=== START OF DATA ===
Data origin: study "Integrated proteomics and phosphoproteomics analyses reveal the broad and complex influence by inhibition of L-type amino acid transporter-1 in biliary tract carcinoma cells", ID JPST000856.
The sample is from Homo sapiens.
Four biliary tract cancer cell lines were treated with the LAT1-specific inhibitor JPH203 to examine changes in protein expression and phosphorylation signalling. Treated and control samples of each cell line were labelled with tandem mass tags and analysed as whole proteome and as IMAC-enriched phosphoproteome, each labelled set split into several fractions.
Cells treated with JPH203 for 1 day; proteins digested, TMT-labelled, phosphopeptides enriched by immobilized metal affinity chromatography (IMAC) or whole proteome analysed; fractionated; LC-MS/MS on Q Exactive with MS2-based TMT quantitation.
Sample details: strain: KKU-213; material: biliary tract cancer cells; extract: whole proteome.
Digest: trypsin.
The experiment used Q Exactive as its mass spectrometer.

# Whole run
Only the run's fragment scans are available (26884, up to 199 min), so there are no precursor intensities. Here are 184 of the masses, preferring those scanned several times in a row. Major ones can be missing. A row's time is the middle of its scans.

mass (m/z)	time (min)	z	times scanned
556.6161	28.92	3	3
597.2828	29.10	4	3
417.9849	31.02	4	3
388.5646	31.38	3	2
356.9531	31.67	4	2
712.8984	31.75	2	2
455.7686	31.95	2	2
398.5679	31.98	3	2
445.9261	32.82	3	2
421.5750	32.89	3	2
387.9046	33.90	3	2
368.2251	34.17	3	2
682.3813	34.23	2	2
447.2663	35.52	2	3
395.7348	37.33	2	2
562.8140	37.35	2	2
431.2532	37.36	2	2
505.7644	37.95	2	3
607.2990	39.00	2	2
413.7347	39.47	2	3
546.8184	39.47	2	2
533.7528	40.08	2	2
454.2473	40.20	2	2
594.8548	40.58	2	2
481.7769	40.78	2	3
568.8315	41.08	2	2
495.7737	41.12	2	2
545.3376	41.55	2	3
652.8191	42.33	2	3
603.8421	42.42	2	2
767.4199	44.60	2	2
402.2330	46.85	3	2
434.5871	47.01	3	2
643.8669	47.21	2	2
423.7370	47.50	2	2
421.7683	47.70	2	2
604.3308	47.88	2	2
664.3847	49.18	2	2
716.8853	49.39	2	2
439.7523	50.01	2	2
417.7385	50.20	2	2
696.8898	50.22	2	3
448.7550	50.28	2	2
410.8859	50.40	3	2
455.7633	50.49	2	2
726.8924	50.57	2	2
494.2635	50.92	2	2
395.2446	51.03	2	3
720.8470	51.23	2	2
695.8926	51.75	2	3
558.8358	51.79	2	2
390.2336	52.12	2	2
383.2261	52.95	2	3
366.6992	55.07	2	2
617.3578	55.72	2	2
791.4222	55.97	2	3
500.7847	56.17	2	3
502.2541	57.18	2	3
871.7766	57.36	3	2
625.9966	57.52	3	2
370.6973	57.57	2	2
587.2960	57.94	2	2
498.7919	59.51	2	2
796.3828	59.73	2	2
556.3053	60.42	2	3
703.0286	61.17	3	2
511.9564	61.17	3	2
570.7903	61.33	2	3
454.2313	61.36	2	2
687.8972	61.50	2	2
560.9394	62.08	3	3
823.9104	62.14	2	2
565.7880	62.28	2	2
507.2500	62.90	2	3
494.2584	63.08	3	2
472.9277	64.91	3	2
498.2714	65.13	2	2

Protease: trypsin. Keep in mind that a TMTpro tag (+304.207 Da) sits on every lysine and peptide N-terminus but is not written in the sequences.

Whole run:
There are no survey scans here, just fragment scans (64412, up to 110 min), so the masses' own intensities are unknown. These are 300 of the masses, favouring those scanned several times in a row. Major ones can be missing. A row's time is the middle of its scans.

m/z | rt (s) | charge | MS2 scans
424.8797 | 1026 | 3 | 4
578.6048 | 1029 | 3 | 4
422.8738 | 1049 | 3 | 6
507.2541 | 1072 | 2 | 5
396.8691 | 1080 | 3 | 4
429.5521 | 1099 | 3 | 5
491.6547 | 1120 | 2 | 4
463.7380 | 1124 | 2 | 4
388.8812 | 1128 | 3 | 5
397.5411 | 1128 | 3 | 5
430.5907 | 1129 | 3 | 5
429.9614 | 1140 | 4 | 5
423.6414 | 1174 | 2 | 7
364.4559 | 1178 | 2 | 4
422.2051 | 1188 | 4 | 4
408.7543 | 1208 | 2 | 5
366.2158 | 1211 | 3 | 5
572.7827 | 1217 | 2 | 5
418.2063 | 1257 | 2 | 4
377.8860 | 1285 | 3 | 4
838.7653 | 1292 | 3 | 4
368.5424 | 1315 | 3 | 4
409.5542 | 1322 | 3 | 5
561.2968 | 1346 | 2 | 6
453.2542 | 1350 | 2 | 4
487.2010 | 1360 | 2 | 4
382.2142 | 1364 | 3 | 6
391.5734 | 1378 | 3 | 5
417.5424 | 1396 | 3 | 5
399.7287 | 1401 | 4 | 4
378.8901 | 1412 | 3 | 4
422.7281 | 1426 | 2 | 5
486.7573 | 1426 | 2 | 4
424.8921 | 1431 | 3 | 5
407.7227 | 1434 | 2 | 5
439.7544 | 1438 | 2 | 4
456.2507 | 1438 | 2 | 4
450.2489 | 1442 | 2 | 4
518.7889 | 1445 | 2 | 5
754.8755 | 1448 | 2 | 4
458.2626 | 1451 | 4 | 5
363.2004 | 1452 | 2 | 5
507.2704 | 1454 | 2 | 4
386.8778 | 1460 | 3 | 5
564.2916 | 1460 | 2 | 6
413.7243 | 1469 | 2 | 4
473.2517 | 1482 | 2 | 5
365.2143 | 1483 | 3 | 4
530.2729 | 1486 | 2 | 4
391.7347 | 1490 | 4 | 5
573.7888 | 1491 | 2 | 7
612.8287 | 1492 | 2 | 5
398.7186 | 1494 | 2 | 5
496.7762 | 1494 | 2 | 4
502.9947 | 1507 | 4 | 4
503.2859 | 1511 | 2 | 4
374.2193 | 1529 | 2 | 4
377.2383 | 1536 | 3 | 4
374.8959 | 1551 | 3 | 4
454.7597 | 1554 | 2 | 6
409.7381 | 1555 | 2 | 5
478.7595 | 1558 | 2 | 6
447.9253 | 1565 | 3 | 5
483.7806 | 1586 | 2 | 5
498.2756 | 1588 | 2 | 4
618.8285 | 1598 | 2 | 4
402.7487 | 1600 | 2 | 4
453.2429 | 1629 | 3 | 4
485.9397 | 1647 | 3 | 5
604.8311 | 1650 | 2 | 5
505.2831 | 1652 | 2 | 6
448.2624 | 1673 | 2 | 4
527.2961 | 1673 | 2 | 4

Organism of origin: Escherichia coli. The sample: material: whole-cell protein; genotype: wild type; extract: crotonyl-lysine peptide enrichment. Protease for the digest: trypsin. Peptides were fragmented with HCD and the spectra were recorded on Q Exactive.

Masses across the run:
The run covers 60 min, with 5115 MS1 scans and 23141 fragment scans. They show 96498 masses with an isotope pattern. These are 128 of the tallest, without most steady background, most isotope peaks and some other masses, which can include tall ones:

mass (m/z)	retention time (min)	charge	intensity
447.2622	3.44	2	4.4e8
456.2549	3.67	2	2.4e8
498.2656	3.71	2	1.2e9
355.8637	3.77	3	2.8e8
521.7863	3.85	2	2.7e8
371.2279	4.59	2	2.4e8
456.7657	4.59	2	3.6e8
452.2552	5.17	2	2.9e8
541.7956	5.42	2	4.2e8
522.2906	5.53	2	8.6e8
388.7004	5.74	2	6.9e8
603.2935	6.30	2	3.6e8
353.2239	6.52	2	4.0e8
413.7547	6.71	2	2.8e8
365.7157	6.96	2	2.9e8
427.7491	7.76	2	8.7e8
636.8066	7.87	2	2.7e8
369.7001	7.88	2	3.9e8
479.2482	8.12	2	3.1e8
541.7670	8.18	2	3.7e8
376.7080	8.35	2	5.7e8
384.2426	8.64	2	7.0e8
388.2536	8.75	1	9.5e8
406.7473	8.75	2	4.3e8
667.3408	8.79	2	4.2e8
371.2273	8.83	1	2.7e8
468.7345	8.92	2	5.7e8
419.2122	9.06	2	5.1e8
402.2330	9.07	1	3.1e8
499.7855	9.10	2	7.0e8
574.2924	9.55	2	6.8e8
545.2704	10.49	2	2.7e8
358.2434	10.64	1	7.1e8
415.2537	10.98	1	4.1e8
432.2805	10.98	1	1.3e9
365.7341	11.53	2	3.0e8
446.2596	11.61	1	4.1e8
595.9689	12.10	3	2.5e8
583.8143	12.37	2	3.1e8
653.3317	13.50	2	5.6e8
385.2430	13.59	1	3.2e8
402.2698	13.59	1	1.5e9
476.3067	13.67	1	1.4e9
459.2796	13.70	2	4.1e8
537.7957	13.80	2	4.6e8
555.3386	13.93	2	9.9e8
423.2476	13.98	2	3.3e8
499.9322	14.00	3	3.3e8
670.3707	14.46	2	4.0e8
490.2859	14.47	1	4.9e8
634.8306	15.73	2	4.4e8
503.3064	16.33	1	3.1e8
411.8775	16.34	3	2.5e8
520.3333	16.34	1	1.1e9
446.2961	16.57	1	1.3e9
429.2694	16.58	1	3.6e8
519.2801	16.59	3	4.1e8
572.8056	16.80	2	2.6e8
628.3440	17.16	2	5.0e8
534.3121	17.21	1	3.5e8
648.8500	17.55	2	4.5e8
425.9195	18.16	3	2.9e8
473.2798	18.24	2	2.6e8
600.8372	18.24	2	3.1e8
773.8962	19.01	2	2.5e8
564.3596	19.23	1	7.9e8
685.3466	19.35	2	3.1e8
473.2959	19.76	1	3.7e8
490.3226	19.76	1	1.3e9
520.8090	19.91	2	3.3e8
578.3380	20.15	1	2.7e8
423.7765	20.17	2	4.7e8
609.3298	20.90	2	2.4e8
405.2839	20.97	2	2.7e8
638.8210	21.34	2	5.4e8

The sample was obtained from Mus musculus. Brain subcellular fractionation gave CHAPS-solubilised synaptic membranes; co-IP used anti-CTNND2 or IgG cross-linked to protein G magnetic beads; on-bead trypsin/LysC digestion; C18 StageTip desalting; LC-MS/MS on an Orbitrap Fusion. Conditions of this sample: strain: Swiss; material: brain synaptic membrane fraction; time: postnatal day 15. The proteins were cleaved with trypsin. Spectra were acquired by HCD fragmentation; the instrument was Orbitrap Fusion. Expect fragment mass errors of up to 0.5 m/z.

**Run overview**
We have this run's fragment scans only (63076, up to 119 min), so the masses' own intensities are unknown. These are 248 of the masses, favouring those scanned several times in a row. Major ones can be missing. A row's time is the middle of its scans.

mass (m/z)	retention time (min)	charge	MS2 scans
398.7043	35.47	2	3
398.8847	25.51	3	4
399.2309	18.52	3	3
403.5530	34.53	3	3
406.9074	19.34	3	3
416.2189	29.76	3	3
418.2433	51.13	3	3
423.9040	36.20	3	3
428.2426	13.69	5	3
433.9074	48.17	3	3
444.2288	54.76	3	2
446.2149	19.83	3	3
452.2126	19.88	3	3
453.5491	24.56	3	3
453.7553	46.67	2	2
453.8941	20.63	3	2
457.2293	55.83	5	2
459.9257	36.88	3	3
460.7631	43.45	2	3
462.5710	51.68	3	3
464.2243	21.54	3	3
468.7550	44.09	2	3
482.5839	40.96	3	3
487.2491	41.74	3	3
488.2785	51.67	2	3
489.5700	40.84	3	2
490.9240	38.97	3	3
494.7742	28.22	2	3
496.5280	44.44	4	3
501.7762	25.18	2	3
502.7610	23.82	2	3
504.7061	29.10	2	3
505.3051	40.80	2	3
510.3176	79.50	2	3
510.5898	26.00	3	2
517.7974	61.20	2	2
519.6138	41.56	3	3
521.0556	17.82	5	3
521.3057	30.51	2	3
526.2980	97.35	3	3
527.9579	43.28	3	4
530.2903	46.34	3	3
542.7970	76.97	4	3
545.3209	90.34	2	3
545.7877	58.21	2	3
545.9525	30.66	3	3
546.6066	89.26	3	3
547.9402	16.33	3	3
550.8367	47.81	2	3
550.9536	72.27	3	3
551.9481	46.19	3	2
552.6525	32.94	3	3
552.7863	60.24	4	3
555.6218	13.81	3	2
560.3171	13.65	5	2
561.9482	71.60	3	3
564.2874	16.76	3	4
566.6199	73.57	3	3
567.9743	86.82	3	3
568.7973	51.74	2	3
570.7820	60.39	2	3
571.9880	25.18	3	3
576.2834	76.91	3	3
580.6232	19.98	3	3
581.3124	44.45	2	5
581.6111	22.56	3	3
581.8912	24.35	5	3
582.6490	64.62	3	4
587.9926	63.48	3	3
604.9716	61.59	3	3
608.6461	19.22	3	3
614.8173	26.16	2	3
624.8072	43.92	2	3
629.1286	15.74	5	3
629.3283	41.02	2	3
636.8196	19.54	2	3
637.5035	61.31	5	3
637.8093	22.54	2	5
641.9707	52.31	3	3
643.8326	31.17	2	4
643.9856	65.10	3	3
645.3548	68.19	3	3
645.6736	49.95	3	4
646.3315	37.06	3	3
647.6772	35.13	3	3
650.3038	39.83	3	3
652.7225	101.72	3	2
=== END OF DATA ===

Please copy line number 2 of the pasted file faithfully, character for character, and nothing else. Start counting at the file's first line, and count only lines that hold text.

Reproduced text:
The sample is from Homo sapiens.